"Hey, do you know where Chip's will is?" My brother-in-law asked my mother. Chip bragged often about his wealth. Some family members whispered he was worth ten million dollars.
My sister, brother-in-law, my husband, and I had gathered in Portland, Maine, at my mother's home. Chip, her husband of forty-two years, had passed away at age eighty-six.
Mom and Chip had just moved into an assisted-living facility where the predominant decorating colors were orange and brown. Cheap commercial art depicting sailing scenes hung along the hallways above dark brown institutional carpeting with a plastic sheen that reflected the fluorescent lighting overhead. When I arrived at her apartment, she sat in a faded armchair surrounded by half unpacked boxes, dirty dishes, and weeks of unopened mail. Piles of newspapers and magazines sat on her kitchen counters and empty chairs. The small armchair seemed to swallow her tiny five-foot frame. Her eyes were red with dark circles underneath. She had just recovered from pneumonia and walked slowly.
We helped my mother unpack, clean, and organize her new apartment after Chip's passing. We sorted through his clothing and years of golf memorabilia. My mother often sobbed when she came across photos of the two of them or with friends at expensive restaurants.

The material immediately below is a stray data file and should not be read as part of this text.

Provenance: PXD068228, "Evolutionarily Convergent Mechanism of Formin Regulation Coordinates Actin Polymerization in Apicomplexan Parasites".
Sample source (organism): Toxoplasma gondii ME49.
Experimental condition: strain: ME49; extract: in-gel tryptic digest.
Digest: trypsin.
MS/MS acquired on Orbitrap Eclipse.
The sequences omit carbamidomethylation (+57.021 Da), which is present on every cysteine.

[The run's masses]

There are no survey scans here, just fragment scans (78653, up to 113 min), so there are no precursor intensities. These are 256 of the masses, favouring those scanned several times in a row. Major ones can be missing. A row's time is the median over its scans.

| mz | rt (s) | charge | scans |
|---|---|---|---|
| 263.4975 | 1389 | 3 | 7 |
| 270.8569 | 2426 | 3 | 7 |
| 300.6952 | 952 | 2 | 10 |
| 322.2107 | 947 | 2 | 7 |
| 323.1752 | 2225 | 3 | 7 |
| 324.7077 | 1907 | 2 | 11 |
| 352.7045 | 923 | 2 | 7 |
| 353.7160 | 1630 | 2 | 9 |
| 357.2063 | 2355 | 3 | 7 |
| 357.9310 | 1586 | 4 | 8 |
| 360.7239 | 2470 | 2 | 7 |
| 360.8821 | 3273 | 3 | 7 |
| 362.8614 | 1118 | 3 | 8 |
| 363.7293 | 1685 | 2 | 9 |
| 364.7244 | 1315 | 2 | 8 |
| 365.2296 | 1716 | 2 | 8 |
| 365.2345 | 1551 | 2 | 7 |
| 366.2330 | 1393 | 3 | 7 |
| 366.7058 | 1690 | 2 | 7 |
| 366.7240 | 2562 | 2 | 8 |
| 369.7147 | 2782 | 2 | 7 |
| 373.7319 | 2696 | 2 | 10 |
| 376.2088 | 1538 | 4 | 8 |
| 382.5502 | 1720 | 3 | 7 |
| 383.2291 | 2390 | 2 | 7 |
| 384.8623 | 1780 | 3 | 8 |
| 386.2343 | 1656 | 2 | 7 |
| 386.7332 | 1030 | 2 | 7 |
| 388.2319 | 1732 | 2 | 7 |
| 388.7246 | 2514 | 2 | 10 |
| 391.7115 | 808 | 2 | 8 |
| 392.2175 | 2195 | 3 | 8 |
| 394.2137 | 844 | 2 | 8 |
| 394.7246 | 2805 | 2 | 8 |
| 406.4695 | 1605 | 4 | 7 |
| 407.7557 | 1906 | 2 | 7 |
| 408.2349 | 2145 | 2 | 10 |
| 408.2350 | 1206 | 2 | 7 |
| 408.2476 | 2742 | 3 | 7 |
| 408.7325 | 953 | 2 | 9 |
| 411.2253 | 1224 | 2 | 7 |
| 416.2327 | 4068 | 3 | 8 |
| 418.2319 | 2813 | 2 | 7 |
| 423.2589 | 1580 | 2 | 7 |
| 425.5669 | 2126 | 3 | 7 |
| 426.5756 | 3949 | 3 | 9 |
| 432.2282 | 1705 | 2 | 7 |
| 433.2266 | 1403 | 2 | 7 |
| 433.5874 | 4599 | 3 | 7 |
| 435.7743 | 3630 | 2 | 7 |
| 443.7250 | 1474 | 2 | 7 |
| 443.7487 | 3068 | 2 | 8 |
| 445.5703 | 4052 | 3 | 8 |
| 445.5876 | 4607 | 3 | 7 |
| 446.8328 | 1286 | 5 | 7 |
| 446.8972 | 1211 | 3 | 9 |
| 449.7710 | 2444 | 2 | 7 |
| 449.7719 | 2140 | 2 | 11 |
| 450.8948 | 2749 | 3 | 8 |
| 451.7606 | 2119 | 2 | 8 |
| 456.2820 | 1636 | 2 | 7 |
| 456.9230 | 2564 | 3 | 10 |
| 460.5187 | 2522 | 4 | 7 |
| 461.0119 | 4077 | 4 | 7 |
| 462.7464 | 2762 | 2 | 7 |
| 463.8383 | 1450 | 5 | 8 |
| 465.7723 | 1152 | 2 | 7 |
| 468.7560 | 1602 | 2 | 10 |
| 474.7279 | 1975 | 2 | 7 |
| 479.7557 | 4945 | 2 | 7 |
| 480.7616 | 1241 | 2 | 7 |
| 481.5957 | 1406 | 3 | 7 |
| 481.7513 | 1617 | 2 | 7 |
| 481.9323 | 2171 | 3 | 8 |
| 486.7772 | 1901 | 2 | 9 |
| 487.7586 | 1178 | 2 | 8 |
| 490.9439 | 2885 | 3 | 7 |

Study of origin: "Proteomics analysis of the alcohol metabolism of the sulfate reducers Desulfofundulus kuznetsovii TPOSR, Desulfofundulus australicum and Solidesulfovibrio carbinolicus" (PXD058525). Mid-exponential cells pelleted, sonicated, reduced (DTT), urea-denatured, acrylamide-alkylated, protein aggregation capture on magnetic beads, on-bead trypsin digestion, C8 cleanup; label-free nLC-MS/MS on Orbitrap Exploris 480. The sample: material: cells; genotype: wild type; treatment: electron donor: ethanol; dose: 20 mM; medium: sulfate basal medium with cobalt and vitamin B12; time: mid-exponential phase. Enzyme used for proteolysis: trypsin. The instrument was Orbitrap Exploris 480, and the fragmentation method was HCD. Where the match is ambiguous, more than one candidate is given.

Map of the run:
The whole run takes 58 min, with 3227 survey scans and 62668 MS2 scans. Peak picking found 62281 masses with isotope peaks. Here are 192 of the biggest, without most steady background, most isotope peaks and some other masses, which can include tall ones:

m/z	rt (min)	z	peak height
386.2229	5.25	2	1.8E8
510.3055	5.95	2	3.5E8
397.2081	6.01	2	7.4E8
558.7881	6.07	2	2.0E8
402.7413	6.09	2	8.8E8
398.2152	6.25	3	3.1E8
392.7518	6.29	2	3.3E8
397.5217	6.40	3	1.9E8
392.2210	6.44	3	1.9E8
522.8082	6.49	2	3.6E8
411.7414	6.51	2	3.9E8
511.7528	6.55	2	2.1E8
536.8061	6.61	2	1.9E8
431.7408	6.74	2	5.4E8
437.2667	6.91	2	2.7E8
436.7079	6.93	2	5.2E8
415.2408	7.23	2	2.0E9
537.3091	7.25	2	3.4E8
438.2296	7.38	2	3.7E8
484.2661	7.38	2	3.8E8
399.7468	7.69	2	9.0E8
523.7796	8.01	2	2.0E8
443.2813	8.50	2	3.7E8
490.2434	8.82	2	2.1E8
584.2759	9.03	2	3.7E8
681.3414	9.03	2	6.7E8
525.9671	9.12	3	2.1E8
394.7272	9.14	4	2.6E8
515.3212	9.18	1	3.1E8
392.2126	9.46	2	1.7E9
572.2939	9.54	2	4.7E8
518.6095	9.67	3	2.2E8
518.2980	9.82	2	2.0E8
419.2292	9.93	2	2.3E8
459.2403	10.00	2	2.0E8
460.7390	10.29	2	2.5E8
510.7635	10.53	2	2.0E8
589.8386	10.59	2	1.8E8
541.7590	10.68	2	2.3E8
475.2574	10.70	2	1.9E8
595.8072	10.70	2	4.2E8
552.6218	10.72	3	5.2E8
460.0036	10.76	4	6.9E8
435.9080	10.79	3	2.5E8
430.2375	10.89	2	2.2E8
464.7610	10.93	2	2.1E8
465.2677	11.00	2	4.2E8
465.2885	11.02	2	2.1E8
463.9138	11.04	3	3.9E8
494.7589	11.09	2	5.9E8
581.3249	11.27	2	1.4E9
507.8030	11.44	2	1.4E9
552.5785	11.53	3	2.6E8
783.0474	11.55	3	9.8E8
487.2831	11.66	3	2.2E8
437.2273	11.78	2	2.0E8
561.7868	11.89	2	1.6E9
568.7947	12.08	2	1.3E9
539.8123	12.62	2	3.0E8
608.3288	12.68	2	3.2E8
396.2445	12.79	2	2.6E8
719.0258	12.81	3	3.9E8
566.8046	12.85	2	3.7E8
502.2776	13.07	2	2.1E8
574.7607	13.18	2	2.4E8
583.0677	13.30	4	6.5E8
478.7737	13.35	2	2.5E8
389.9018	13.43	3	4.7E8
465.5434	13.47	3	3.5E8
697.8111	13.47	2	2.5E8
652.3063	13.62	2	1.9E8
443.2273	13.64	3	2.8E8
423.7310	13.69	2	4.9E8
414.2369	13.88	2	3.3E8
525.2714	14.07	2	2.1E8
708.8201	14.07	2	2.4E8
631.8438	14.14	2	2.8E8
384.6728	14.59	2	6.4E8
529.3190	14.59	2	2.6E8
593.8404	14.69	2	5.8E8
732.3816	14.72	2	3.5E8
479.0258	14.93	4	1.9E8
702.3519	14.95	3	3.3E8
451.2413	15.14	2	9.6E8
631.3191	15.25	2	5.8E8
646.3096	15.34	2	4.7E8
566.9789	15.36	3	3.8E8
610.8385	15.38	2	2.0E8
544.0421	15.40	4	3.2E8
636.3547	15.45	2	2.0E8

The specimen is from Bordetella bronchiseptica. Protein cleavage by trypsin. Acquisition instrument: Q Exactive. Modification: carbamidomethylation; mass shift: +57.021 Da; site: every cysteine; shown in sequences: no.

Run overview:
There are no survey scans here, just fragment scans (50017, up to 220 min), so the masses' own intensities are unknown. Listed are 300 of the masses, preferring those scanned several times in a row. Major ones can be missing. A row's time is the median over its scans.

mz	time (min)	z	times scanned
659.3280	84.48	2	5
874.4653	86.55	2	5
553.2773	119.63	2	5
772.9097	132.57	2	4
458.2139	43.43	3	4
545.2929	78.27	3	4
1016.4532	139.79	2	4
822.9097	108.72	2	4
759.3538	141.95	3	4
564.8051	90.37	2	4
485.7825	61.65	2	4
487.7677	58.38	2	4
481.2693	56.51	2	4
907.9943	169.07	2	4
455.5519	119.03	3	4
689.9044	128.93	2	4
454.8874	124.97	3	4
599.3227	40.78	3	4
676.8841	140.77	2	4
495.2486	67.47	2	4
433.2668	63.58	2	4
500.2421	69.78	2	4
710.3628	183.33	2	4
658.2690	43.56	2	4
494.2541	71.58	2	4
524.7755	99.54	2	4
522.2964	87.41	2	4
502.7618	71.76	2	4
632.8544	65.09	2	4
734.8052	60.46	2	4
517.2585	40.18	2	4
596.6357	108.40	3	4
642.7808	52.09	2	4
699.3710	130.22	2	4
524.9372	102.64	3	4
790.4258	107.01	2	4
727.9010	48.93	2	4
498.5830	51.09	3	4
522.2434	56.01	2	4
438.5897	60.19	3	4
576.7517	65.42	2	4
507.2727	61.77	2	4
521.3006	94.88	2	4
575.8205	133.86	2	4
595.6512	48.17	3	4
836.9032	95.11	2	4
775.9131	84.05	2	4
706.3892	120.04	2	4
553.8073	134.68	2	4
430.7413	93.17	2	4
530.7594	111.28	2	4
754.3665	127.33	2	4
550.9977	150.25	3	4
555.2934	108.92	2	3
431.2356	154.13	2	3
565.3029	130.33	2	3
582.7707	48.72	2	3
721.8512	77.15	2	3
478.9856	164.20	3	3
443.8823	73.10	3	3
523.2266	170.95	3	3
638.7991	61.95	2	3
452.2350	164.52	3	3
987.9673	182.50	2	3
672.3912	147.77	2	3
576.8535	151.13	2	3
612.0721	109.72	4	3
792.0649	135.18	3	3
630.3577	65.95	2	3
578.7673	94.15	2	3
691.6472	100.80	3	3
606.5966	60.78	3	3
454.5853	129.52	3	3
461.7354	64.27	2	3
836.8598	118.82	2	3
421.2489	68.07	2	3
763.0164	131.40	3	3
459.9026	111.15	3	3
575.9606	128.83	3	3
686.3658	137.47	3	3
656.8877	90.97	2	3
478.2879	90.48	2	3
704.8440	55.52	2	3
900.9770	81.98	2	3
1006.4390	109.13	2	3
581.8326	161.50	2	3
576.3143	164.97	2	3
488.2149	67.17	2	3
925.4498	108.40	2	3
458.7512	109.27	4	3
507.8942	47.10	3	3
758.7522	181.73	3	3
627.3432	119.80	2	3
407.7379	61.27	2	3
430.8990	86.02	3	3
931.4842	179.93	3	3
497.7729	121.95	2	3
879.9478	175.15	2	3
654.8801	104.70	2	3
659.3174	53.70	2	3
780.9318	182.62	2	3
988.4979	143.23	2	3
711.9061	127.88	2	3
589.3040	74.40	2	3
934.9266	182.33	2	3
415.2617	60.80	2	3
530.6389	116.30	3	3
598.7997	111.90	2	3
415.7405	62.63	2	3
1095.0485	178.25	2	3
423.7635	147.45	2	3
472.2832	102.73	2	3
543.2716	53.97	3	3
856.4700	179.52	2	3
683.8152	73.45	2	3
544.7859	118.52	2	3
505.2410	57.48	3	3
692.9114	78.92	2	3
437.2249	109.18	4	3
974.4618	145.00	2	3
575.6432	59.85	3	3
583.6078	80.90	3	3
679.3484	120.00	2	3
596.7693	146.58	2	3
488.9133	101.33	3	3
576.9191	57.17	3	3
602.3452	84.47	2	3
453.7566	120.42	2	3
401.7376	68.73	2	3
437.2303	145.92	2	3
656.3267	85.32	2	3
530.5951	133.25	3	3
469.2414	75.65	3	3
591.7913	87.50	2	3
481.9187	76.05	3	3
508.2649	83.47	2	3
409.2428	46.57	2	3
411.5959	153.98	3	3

Chip had been in our lives since we were children. My sister and I first met him at his Tudor house when we were nine and ten years old. My mother and father divorced, and we lived with my father, visiting my mother every couple of weeks. She cried often and told us she had trouble being happy. But she seemed ecstatic when she introduced us to Chip, a tall, imposing business executive with gray hair who alternated between a suit jacket and a golf shirt. He stood over us and smiled. "There's a collection of ladies' hats in the basement, girls." We ran downstairs and tried on all the hats.
Over the years, I collected many memories of him. His wedding to my mother at the country club when I was eleven, the Christmases where he gave us new dresses, visits to their home in New Hampshire where he would take us out for a lobster dinner. And there were occasional visits with his four older children, whom he didn't see much, but whom I looked up to simply because they were older.
Chip's marriage to my mother was tumultuous, with many highs and lows. She often spoke of leaving him, and they separated multiple times and even went through a divorce and remarriage. She complained, "He's often mad and gives me the silent treatment for days." But my mother chose repeatedly to stay with him.
I blinked back tears as we stepped into the unremarkable funeral home. It felt surreal that Chip was no longer with us. In the room where his service was being held, a slideshow clicked through pictures of all of us. During the funeral, I gave a speech about how he was a second father to me, giving me advice, and once lending me money.
Afterward, my eldest stepbrother embraced me. "You know, you may not have been his biological daughter, but you were definitely his daughter!"
When we returned to my mother's apartment, my brother-in-law asked about Chip's will.
"The will is on that bookshelf," my mother said weakly. "There was one after that, but it's been the same for years."